"Strategic communications consultant Shenker-Osoria's first book considers the word 'economy' and the metaphors we use to illustrate it. Conservatives, for instance, view the economy as a 'moral enforcer': 'the individual is clearly to blame for what befalls her.' Other people will allude to it in terms of health, water, or motion (think of sick economies, trickle-down theory and downward spiral). The author has very good points about how conservatives and progressives present their plans, and lack thereof, to deal with the present crisis. We should not speak in abstractions such as 'costs grew' and 'paychecks shrank.' Rather, Shenker-Osoria exhorts, we should speak of CEOs, conservative politicians and lobbyists attacking labor unions and suppressing wages; we should talk less about hurting the economy and more about how the economy might hurt people. Without doubt, this book is written from the liberal or progressive viewpoint (though liberals economists like Paul Krugman take their knocks) and, while Shenker-Osorio is not an economist, her view of the rhetoric we suffer through is sharp and to the point in saying that we need to define what the economy is, how it works and what it can do for us. If someone can deliver that, we might have a solution that is, if anyone will listen. Agent: Max Brockman, Brockman Inc. (Sept.)" Publishers Weekly Copyright PWxyz, LLC. All rights reserved.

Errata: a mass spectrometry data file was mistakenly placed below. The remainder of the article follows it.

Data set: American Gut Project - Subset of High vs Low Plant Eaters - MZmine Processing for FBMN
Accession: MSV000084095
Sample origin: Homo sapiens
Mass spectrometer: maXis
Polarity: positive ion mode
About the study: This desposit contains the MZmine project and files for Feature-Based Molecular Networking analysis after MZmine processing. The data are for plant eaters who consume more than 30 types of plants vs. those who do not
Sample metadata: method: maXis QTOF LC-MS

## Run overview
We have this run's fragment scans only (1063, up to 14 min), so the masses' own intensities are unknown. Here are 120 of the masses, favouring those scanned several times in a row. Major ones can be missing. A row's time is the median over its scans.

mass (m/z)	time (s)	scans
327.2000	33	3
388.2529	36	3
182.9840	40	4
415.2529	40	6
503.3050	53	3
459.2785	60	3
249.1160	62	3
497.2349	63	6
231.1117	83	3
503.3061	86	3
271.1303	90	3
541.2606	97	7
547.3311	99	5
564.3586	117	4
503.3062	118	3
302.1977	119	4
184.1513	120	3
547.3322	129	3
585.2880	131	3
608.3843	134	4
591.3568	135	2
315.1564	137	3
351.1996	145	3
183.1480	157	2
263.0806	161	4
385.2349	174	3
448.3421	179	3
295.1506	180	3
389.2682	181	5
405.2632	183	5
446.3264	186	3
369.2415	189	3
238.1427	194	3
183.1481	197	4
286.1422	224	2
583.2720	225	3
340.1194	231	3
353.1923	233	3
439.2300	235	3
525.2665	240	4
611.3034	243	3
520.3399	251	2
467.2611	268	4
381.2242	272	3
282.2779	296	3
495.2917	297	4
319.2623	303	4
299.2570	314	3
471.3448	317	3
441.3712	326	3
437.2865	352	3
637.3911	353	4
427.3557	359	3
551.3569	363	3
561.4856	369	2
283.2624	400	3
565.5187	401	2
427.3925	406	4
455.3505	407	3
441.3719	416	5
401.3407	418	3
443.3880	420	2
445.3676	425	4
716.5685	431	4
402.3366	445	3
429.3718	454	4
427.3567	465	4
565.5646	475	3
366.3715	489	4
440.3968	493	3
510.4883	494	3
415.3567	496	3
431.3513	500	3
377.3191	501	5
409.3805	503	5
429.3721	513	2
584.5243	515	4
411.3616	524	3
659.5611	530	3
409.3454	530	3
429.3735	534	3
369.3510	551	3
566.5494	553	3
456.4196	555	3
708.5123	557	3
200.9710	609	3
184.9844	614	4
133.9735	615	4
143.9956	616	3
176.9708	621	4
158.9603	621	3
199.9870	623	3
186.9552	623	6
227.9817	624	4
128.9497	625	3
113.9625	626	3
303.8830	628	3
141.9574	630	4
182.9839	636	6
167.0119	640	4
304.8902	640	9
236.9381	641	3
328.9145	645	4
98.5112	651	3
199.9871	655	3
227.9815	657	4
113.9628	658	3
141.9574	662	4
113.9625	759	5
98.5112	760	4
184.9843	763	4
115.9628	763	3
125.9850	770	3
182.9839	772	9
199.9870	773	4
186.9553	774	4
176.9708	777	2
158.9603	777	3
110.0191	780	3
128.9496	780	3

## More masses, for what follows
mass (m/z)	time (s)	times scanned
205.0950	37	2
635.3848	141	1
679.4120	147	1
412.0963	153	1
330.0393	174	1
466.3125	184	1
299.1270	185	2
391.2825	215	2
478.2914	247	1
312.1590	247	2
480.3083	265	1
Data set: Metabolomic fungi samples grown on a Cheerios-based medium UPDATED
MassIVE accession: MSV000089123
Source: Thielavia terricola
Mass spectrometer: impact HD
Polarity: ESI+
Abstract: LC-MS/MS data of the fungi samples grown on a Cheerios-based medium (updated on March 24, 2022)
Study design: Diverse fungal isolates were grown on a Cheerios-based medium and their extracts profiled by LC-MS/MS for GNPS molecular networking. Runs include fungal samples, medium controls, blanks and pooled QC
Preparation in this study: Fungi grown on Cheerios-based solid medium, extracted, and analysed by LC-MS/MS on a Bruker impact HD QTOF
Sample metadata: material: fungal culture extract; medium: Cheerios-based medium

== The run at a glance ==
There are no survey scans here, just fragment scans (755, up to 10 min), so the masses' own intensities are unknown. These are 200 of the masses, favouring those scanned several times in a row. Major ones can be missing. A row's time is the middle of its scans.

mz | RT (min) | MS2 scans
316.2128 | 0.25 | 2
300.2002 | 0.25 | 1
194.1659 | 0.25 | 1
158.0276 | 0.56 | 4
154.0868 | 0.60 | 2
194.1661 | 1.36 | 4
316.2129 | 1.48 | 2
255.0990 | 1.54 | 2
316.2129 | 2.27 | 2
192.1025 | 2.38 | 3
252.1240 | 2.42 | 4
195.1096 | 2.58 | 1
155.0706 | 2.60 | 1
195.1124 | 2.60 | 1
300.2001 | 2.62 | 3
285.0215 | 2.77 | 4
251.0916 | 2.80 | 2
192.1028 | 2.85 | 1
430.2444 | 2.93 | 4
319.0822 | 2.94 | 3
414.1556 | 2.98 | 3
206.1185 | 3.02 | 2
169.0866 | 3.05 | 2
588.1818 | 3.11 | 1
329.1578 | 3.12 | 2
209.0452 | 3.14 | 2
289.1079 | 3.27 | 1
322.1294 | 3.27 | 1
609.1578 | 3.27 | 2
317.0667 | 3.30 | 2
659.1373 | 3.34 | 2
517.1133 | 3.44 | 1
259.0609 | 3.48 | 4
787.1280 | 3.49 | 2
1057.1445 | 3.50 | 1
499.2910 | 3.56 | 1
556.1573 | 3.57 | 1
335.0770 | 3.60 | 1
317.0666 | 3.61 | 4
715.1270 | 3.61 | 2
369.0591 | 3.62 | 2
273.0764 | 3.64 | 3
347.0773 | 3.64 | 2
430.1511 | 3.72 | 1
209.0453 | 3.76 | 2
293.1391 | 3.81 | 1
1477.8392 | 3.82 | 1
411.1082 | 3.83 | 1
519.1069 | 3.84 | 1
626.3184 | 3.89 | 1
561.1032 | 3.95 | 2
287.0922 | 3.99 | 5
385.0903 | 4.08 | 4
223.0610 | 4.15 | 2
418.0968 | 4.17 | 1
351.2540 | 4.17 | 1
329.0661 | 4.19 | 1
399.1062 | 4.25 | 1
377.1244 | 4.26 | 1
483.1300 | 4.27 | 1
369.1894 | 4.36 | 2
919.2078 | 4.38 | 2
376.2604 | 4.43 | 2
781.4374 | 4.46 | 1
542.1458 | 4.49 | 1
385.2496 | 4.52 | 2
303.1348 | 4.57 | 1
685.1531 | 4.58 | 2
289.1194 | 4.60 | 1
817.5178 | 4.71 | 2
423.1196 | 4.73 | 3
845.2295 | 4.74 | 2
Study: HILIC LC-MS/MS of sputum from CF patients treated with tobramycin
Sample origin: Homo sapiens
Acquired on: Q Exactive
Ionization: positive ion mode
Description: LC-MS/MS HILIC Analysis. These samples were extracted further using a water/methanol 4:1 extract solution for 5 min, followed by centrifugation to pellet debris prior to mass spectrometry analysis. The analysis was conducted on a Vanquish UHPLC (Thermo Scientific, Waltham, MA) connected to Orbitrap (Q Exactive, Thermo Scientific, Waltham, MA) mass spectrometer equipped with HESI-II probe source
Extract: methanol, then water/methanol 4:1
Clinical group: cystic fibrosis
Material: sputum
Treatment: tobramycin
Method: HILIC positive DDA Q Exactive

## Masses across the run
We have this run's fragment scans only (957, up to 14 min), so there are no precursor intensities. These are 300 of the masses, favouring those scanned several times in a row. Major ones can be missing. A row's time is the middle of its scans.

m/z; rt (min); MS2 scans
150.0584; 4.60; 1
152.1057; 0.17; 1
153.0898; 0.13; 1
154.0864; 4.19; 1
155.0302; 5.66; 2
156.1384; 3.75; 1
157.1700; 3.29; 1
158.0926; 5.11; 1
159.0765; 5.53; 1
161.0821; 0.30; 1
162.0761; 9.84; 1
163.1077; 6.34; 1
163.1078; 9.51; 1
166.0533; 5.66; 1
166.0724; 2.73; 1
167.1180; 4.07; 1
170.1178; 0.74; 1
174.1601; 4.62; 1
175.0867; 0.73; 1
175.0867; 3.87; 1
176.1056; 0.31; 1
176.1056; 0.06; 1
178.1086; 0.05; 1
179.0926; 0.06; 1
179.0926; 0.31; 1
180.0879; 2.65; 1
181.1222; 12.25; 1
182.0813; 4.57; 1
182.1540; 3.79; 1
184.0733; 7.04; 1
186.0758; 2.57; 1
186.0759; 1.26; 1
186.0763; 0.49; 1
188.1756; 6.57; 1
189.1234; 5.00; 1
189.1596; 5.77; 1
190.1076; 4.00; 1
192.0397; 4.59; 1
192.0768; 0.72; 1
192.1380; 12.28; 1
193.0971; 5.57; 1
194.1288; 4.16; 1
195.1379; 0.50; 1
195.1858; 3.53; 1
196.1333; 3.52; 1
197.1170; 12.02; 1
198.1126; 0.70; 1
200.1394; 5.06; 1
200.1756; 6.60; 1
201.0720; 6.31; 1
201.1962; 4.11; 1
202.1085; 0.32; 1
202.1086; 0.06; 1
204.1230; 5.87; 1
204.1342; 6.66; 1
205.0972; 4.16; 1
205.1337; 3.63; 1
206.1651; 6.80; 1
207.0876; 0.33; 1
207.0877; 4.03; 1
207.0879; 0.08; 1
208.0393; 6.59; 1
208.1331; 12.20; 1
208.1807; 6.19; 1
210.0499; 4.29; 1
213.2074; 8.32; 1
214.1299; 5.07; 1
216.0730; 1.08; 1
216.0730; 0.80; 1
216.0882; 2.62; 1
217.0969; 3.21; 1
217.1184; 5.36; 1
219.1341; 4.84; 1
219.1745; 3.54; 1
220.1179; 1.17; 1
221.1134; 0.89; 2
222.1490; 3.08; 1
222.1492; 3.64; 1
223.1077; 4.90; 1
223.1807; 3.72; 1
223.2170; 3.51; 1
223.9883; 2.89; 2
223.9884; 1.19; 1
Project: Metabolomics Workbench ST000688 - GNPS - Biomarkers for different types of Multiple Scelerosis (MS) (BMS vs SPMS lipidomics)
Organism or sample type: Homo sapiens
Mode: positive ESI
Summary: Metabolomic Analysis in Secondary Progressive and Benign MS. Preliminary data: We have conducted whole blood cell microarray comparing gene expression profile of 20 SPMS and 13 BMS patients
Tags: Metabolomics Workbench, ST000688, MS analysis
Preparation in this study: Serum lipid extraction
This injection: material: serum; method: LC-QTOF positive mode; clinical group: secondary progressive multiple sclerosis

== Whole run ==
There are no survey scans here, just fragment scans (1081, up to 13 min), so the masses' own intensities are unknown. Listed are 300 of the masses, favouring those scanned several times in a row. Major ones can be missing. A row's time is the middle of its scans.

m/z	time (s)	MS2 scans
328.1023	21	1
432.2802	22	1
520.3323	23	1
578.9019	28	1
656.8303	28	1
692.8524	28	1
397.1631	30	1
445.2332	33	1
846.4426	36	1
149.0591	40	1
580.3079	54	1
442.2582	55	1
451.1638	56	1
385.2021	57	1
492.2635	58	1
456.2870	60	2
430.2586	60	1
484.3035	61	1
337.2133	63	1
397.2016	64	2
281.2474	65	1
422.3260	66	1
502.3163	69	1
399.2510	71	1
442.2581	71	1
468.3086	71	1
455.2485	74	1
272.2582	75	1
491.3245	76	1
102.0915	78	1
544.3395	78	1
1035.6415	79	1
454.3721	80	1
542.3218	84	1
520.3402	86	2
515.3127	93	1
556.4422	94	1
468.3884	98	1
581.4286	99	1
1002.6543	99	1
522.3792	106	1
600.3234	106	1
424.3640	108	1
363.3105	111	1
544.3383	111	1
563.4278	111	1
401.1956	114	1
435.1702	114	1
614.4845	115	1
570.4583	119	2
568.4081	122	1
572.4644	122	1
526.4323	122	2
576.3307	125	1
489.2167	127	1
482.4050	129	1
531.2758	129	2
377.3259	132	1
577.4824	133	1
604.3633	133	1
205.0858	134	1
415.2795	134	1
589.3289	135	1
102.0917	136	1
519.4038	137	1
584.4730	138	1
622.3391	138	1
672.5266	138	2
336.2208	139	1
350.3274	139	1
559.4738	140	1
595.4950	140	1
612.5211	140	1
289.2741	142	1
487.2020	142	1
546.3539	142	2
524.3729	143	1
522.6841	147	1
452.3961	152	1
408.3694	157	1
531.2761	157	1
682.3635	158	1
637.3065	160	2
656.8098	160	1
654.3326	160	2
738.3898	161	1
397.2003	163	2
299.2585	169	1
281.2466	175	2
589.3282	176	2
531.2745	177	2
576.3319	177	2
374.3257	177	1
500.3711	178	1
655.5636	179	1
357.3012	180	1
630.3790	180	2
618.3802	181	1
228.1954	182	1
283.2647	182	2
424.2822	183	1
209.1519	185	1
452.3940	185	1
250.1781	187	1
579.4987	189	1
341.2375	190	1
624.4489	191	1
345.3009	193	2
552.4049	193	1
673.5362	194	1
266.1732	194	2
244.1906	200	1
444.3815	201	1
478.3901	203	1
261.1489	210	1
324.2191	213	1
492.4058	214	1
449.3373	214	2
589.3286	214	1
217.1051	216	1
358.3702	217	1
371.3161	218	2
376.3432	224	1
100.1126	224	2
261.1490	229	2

Anat Shenker-Osorio has spent her career exploring the range of ways people understand complex political issues and she's seen one thing over and again: when were using the wrong metaphor, were sending the wrong message. In this book she focuses that argument on the wrong headed and destructive way we talk about the economy in the United States. Relying heavily on language such as unhealthy,” suffering,” recovery bill,” we continually convey that the economy is something natural, like a body, the tides, or the weather. It is how it is — like the barometric pressure, unemployment can be expected to rise” and fall.” In fact, we've bought the idea that we must work without complaint and Keep the Economy Happy!”